Small Businesses Weigh In: Will Obama’s Student Debt Plan Ignite Entrepreneurship?

Financial Problems.

President Obama unveiled a plan earlier this week to lessen the burden of student loan debt, which will reach $100 billion for the first time this year, according to the Federal Reserve Bank of New York.

The president’s plan will accelerate an existing plan to cap student loan payments at 10% of income to start in 2012 instead of 2014. It will also allow those with split loans from the Direct Loan program and the Family Education Loan Program to consolidate their debts into a single monthly payment. Borrowers that opt for this plan will get a 0.5 percentage point cut in their interest rate.

Steadily rising tuition costs has led to students  to borrow twice as much than they were a decade ago. Some argue this massive student loan debt prevents this generation of would-be entrepreneurs from starting businesses.

But what do current entrepreneurs think about Obama's plan and the idea that could lead to more innovation and small businesses?

Treatment Diaries, Berryville, Va.

Amy Ohm, president and CEO of Treatment Diaries, a social networking platform for those living with, or caring for someone with a disease, feels debt is intended to be the responsibility of the borrower, and it is not government's responsibility to forgive it.

"We are fortunate in this country to have the freedom to take financial risks; however, regardless of the outcome, we are beholden to the burden and equally free to celebrate a successful outcome, she said. While Ohm did not have student loans to repay upon graduation, she had other debts and repaid them, allowing her to now borrow in order to grow her business.

"Being an entrepreneur provides great purpose and appreciation for the value of money along with the need to lean on debt to grow while realizing a plan to establish a healthy balance sheet.  This balance fuels the entrepreneurial spirit and provides structure, which is a building block for success.”

She added that paying back debt and understanding the value of lending is key to becoming successful.

"Forgiving debt taints this exciting opportunity and creates a false sense of what is possible and in reach with hard work and perseverance. Take personal responsibility for everything you pursue, rely on wisdom to do good and meaningful things, and commit yourself to the effort it takes to overcome the obstacles which often stand in front of success."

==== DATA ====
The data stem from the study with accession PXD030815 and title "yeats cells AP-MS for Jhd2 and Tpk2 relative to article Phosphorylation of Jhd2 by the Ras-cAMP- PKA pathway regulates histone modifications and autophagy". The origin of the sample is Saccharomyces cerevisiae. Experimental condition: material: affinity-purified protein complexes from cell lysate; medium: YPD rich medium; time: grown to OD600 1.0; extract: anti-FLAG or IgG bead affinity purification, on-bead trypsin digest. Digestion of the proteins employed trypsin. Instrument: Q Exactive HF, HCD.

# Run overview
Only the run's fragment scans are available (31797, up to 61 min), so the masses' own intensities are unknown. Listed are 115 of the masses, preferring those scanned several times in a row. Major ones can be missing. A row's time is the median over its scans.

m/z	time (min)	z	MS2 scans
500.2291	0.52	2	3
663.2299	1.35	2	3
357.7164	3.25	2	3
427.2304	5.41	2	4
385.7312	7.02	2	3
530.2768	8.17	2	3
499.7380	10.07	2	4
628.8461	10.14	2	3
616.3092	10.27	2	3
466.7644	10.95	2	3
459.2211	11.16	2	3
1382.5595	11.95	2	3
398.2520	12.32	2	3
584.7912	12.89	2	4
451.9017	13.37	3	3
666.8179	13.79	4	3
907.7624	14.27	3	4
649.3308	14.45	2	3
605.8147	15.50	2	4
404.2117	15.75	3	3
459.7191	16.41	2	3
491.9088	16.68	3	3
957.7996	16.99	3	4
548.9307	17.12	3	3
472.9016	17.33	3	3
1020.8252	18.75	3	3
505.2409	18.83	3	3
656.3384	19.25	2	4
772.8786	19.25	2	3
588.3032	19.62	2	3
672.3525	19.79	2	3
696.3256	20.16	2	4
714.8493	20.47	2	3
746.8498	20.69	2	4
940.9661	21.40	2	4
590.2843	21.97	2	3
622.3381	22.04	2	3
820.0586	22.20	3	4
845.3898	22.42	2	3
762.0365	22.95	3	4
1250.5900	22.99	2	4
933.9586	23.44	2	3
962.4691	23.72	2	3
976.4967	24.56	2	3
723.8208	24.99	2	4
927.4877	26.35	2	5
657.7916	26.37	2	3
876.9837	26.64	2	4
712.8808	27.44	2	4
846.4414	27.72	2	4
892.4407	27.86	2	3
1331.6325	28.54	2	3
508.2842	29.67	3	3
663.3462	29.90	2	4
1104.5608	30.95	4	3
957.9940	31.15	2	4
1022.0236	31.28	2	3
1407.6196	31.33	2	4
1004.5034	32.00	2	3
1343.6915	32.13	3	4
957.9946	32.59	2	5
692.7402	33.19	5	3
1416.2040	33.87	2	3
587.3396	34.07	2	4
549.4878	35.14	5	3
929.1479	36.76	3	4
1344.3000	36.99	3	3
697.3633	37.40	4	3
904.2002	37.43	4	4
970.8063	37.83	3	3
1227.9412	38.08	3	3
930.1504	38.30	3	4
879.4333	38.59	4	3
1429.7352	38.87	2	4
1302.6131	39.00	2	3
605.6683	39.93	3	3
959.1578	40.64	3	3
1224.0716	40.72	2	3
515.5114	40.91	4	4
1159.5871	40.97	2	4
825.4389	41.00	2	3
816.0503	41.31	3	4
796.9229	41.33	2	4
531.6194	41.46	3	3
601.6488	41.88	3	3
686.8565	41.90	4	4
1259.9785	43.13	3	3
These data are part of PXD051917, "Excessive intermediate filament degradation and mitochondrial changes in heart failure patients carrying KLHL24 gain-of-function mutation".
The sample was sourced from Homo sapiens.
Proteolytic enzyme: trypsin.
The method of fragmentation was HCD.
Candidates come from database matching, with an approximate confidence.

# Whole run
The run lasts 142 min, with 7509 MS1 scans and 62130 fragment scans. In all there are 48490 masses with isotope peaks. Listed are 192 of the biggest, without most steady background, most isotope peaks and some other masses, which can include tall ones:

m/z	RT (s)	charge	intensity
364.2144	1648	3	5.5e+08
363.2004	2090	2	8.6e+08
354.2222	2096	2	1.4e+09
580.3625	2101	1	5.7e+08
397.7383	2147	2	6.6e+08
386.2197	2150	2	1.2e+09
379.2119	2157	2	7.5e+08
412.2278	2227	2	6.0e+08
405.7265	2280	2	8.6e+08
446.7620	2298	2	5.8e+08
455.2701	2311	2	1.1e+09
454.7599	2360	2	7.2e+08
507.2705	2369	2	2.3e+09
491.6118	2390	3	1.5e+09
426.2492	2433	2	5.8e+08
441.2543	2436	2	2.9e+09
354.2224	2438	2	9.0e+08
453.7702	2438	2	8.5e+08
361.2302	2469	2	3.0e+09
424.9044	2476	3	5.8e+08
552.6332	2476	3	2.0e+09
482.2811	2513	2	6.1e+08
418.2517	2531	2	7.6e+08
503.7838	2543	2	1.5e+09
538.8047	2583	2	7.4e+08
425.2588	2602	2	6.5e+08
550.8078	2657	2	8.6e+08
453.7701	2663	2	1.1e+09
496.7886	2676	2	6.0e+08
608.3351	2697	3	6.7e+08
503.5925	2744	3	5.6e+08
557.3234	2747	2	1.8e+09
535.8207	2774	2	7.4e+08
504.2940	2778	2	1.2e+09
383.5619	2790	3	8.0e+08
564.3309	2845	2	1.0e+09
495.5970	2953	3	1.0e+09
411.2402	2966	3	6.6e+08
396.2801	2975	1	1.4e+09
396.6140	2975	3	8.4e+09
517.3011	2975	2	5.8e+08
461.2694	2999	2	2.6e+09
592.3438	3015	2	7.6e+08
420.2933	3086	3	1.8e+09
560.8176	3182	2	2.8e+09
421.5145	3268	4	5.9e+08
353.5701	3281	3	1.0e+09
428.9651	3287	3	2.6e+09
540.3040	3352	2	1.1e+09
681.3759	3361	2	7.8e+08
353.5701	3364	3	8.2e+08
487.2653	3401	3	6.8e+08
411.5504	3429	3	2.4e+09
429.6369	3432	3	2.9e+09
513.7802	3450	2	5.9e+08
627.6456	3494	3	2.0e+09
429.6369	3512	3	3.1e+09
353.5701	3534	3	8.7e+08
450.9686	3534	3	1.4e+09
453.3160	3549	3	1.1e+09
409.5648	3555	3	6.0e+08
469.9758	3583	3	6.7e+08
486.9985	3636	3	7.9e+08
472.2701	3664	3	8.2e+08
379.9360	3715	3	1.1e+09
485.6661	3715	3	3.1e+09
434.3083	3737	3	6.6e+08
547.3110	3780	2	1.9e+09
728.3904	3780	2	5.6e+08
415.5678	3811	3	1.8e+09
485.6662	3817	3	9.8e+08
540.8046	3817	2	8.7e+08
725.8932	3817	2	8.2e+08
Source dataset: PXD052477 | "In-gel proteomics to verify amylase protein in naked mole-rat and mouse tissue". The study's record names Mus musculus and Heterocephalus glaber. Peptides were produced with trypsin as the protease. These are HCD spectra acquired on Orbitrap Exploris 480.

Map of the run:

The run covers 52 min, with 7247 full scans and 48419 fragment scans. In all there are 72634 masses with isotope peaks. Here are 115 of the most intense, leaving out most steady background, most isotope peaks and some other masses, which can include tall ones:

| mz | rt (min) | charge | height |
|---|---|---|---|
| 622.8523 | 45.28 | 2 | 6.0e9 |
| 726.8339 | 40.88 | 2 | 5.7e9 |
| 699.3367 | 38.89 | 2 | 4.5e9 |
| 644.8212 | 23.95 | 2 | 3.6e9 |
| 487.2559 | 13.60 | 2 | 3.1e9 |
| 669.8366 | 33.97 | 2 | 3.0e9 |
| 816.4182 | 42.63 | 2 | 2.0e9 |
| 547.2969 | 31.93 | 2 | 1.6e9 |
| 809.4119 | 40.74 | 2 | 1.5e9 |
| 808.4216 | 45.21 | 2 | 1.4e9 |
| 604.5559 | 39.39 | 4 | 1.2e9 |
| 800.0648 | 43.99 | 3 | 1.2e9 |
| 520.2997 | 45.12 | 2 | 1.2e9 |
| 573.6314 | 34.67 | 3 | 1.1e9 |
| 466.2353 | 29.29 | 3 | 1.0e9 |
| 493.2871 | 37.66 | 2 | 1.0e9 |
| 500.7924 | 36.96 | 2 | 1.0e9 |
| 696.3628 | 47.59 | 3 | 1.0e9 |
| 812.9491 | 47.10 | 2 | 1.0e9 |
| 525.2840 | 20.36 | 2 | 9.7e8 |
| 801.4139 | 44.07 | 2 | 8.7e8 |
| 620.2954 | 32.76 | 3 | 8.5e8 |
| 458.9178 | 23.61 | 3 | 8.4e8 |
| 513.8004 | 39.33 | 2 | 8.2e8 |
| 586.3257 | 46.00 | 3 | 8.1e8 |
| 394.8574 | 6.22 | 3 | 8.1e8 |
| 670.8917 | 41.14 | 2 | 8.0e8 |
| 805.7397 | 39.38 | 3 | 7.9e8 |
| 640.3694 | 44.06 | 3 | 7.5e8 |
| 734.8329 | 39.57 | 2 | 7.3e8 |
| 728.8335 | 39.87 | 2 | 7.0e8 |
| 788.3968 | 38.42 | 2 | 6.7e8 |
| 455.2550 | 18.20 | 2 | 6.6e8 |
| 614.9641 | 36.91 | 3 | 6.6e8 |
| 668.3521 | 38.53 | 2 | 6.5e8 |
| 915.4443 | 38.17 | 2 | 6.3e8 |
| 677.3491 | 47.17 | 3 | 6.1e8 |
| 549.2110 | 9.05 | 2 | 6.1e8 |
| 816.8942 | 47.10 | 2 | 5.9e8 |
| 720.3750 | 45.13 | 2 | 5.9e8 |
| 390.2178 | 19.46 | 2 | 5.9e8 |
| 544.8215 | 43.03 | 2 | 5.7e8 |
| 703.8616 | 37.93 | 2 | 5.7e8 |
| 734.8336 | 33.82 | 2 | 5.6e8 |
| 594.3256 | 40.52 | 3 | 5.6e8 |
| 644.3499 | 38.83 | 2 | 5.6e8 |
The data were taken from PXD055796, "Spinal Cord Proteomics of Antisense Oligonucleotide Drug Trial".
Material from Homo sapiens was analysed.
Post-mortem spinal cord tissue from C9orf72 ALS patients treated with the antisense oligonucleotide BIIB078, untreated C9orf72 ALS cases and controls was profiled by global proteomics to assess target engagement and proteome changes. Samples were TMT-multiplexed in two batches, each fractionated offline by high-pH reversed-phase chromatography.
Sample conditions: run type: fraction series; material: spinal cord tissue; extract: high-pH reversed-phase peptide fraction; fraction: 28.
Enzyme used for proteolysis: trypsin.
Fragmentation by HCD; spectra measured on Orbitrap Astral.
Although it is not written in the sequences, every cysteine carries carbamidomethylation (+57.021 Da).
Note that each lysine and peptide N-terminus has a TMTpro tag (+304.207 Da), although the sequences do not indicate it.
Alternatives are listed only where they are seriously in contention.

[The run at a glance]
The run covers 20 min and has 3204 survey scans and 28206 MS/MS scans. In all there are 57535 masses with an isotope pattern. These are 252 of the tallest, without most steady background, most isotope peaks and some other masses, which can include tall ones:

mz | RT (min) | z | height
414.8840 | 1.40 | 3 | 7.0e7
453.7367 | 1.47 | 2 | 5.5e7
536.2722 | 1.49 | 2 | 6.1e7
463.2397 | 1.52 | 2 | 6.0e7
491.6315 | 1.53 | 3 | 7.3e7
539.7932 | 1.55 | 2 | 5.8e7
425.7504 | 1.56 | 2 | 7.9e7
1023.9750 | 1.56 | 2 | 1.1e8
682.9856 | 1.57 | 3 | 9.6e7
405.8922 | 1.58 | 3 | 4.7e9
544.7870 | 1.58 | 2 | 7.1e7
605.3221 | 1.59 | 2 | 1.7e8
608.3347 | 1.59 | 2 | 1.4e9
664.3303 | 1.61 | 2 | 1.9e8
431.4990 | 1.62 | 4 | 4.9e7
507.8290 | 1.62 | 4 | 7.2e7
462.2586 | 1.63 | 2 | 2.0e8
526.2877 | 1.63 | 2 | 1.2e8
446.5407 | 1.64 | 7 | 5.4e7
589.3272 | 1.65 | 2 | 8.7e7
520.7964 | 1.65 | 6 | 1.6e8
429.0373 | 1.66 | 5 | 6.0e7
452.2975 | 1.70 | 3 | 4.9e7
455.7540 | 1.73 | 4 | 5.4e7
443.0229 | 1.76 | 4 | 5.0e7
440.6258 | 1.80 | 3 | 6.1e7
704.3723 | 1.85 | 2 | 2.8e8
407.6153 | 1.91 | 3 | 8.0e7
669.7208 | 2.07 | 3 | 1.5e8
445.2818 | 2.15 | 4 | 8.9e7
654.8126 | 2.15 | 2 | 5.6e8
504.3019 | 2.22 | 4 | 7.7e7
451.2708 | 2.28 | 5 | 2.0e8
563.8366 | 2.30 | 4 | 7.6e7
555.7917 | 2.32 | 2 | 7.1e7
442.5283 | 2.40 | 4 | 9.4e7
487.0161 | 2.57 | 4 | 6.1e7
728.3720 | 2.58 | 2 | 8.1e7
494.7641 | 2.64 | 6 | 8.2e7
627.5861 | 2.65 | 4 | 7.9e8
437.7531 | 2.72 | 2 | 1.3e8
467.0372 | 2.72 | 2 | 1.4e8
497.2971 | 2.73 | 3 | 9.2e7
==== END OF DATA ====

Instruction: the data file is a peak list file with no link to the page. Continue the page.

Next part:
Your Virtual Assistant, Sarasota, Fla.

Michelle Mangen, owner of Your Virtual Assistant, a virtual assistant service specializing in social media management, bookkeeping and administrative duties for small businesses, said she feels Obama's plan will help stimulate the economy. For those current on their loan payments, this will create some extra cash flowing into the lagging economy.

However, Mangen said she is unsure if the move will create new entrepreneurs.

"While money is most certainly a factor for most people who are contemplating starting their own business, it is only one of many factors. Not everyone is cut out to be a business owner, so regardless of a reduction in student loan payments, some individuals will probably never consider becoming self employed.

Mangen had student loan debt after graduation but paid it off before launching her business, but said it wouldn’t have stopped her from creating her company.

"If anything would have stopped me it would have been my mortgage—and even that didn’t hinder me."

Tate's Bake Shop, Southampton, N.Y. 

Kathleen King, owner and founder of Tate's Bake Shop, said the plan will help to facilitate the many challenges young people are facing today attempting to enter the job market.

However, like Mangen, she is unsure that it will create entrepreneurial growth.

"I don’t feel that this plan will spark entrepreneurship, as I feel the spirit of an entrepreneur would be better serviced by offering low-cost financing to young people with great ideas, but not a lot of collateral," she said.

As a young entrepreneur in the 1980s, King said she was able to start her business without the burden of student debt so many are facing today.

"I went to a SUNY College, which was affordable at the time, and paid for it myself with money I was able to earn over the summer," she said. "Back in 1980, I started my business with $5,000, which I saved the summer after graduating college and borrowing $10,000 from family. I was unable to get a loan at the time."